Some call it the "dog days of August."
I call it the "draft days of August."
For serious fantasy football players, the end of training camp signals that it's time to get serious about devising their plan of attack. Again this season, that plan when it comes to poaching Panthers players for your roster is a tricky one at a couple of positions – namely running back and wide receiver.
Quarterback Cam Newton and tight end Greg Olsen again universally project to be elite options. Newton finished second in standard NFL.com scoring among quarterbacks in 2017, boosted by a career-high 754 rushing yards. Olsen was a fantasy non-factor thanks to an injury-riddled season but was a top-three tight end each of his last three healthy seasons.
Rushing yards from a quarterback (even Cam) and injuries are wildcards. It might not be easy, but for Panthers fans who want to succeed in fantasy, it's about guarding against drafting Newton and Olsen too early. Quarterback is the highest-scoring position in NFL leagues (11 of the top 12 scorers in 2017 were QBs) but the separation in points between QBs isn't that great, so it's important to not overpay by drafting one too early. Points aren't nearly as abundant for tight ends – just three finished in the top 80 last season – but the position is top-heavy so Olsen could be a bargain if he lasts for a while after Rob Gronkowski and Travis Kelce are drafted.
Kicker and defense are two spots where Panthers fan can more easily secure fantasy assets with their rooting interests in mind. Graham Gano and the defense are considered borderline startable options in 12-team leagues, yet Gano missed just one field goal last year and the defense almost always ranks among the league's sack leaders. You could do worse, but be sure to wait until most other teams have started to draft these spots.
That brings us to the trickier spots.
RUNNING BACK: Since the days of "Double Trouble," Carolina's running game has caused trouble for opposing teams but also for fantasy owners. That should again be the case in 2018.
Despite rushing for just 435 yards and two touchdowns in 2017, Christian McCaffrey ranked 15th among running backs in the NFL scoring system – even though the system doesn't rewards points for receptions. McCaffrey's receiving ability was still key (651 yards, five touchdowns) and will be again. Meanwhile in Denver, C.J. Anderson ranked just behind McCaffrey in 17th place. Now they're in the same backfield.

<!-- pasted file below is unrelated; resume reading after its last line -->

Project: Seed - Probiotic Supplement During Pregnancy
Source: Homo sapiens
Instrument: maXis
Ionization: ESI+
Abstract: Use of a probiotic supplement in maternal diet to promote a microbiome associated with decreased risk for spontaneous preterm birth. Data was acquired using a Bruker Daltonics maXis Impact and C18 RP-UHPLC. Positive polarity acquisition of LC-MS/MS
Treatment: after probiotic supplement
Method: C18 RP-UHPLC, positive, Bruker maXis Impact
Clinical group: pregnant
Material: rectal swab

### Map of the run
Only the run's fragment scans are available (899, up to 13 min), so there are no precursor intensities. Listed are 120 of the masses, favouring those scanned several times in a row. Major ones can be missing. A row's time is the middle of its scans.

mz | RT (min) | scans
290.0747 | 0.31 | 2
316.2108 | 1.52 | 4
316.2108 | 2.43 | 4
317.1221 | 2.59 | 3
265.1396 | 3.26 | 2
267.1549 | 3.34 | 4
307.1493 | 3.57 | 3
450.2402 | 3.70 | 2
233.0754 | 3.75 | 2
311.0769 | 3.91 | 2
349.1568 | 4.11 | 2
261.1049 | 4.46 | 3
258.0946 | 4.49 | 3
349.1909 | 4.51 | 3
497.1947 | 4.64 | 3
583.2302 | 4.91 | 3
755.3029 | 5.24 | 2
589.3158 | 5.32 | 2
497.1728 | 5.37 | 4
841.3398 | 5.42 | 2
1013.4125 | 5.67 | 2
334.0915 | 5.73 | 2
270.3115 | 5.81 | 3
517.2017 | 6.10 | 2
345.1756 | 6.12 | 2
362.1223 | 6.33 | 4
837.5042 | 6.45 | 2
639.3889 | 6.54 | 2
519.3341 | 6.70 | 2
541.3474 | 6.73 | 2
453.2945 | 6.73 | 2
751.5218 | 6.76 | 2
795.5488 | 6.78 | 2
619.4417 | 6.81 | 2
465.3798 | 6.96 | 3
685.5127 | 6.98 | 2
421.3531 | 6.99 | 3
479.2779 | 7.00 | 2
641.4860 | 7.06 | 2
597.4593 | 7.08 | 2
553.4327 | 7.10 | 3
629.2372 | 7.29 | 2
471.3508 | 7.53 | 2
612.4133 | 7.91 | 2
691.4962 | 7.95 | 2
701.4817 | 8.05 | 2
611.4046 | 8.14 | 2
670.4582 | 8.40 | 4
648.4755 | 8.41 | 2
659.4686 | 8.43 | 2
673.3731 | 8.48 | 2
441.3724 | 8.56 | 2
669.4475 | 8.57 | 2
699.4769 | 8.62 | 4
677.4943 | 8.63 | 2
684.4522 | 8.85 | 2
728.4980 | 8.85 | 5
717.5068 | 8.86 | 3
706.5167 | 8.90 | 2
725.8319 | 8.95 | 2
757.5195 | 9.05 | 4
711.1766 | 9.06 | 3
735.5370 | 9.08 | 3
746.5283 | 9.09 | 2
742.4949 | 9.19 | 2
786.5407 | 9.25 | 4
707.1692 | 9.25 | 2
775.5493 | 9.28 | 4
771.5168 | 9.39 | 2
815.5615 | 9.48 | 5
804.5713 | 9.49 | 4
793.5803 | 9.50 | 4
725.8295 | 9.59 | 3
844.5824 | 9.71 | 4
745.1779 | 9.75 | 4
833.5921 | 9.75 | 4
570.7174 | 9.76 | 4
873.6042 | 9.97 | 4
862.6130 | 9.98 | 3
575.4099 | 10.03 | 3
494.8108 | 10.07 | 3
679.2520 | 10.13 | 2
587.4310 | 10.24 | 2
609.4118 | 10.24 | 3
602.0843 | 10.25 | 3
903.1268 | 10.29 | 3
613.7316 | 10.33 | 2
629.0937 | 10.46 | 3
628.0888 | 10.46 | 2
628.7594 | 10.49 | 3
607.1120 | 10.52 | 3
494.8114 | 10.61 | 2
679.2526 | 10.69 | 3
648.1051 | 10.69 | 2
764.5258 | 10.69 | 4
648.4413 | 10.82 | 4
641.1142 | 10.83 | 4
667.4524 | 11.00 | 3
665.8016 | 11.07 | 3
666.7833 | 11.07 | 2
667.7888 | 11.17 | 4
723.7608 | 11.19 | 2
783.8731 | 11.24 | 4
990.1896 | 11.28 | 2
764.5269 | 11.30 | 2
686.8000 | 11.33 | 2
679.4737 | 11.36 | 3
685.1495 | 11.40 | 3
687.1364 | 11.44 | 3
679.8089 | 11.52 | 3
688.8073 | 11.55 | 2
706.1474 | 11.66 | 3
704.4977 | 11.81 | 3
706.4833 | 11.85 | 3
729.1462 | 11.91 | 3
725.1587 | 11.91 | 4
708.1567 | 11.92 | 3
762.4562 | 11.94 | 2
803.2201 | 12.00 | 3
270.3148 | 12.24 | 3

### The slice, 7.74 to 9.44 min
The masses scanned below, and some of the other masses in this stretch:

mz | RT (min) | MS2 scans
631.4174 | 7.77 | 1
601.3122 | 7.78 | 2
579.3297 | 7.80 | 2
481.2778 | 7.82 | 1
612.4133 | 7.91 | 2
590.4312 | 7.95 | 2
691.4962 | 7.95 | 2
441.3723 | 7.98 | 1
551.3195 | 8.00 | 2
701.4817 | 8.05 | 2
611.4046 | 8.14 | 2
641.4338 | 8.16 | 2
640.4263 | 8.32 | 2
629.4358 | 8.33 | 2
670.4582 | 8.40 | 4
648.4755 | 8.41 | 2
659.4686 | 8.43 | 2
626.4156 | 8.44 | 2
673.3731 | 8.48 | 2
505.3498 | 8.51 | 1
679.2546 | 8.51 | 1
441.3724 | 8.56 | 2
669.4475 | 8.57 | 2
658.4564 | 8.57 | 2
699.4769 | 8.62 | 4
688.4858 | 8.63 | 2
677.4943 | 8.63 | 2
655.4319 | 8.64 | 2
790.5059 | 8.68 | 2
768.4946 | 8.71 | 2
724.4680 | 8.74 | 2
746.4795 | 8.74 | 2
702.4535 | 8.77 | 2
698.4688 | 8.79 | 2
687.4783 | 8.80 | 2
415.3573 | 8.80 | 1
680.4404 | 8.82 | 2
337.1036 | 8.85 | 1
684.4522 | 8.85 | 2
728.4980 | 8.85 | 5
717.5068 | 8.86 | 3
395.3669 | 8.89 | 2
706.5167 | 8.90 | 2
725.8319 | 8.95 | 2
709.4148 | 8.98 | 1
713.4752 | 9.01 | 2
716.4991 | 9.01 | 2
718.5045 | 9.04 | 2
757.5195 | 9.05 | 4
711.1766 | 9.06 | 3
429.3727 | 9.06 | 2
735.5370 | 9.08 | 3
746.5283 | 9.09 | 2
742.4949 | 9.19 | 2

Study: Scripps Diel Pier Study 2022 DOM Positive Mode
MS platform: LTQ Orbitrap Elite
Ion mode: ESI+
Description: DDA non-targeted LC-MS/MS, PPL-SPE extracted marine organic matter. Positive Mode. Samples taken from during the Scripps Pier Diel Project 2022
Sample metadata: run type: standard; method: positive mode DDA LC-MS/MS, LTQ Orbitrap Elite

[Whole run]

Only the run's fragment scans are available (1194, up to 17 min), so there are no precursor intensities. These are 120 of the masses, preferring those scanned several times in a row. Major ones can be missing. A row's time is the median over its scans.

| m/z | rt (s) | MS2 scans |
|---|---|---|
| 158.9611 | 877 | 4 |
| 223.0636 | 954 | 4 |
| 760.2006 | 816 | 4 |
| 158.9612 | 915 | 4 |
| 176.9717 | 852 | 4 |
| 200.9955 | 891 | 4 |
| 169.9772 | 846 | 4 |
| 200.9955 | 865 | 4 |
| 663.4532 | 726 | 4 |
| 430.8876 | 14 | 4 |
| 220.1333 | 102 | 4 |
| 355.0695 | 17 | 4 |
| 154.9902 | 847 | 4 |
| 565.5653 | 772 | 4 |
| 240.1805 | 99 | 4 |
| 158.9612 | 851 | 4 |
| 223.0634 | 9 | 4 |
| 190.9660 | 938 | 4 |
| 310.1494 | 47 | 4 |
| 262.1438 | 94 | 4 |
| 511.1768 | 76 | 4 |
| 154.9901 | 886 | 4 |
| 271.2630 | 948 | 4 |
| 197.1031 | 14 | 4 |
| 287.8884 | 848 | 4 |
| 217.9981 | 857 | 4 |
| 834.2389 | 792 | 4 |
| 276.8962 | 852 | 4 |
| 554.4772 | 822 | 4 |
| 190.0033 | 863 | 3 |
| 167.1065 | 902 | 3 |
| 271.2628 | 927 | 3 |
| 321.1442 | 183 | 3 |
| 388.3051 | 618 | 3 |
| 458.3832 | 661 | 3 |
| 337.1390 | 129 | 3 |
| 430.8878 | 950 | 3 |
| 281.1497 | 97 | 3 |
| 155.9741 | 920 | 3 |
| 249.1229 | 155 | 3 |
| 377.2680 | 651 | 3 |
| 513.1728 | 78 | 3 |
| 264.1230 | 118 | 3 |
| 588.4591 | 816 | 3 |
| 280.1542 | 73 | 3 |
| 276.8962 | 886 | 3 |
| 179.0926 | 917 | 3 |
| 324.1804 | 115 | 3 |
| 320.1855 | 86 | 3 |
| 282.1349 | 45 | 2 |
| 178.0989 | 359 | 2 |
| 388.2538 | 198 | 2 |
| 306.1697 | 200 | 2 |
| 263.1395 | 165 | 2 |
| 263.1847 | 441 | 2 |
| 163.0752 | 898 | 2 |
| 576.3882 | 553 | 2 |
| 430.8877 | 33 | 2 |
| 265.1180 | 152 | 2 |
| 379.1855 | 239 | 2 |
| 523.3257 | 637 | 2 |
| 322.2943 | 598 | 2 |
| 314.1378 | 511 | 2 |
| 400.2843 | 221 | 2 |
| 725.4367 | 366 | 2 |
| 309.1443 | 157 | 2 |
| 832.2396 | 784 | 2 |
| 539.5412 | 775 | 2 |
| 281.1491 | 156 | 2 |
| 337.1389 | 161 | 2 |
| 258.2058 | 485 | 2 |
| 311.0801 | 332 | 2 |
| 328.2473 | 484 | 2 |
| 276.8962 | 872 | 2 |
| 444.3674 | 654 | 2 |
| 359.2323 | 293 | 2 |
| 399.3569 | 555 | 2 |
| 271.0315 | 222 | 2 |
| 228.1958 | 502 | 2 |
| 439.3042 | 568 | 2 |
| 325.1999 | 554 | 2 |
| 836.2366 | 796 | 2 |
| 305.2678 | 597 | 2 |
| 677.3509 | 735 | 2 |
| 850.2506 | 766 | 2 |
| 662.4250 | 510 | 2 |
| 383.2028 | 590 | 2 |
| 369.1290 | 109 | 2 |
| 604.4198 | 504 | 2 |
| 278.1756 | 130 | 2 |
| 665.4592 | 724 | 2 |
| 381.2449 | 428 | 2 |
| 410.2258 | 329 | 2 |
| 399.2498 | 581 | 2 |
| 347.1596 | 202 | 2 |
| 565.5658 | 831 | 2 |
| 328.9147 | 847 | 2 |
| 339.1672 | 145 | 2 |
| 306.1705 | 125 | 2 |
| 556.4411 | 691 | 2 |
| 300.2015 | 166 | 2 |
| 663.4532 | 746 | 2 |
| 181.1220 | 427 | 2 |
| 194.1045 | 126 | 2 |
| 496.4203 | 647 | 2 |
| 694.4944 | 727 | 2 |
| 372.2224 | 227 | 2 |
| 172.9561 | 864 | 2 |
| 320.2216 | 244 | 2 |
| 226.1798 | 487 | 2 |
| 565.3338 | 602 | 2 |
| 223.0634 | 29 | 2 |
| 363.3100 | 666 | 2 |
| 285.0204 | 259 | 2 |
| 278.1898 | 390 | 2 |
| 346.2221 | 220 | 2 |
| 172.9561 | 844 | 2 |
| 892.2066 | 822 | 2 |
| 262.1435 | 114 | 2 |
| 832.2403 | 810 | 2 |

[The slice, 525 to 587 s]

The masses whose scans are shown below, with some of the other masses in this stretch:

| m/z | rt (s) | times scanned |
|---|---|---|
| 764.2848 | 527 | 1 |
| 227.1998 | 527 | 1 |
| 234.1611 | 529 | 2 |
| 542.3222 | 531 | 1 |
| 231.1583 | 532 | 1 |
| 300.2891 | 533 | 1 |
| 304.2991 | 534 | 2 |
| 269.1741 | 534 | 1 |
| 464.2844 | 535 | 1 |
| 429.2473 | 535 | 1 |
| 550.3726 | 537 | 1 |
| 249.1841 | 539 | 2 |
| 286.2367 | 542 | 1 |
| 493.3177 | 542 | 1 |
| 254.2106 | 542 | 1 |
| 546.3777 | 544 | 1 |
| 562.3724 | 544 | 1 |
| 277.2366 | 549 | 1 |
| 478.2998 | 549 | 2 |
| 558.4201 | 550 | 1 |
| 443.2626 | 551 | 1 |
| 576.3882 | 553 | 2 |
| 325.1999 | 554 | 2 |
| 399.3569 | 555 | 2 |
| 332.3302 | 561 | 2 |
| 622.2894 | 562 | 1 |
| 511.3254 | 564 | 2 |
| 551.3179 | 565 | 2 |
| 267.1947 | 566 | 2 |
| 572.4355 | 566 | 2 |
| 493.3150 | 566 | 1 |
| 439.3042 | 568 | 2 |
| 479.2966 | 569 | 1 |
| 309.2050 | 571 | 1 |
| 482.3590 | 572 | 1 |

McCaffrey ranks 19th among backs in NFL.com projections, below plenty of proven guys that are bell-cow backs for their team but also below unknown rookies like Royce Freeman of the Broncos and Ronald Jones of the Buccaneers.
Indications are that McCaffrey will be even more involved than last year despite the addition of Anderson, who rushed for 1,000 yards for the Broncos in 2017. McCaffrey appears worthy of being picked among the top 15 backs, but Anderson could be the bargain back. Jonathan Stewart was 35th in fantasy scoring among running backs during a down year in 2017, so even with a more involved McCaffrey, it's possible Anderson cracks the top 30 but could last until to around 40 on draft day. The potential ultra-sleeper is Cameron Artis-Payne, who won't even be selected in most drafts.
WIDE RECEIVER: Devin Funchess wasn't the Panthers' clear-cut No. 1 receiver the first half of last season and was slowed at times by injuries when he was in that role down the stretch, yet still he ranked 21st among receivers in fantasy points. Even if he remains healthy all year and is in the "X" role that fits him best, he might not move up the rankings.
That's a testament to the improvement of the position group, which is good for the team but not necessarily for fantasy owners. As hard as it is to forecast Funchess' fantasy prospects with the additions of DJ Moore, Torrey Smith and Jarius Wright, it's even harder to forecast that trio. Moore will be drafted in most leagues and would be an intriguing addition to any roster as a fourth wide receiver.
Here's something else to consider. Smith, Wright and Curtis Samuel may all go undrafted. Smith is a starter, Samuel is starting to become a bigger factor and Wright will be a factor as a possession receiver/third-down target. If they're available when you make your last pick, think about selecting your favorite and see if you strike gold.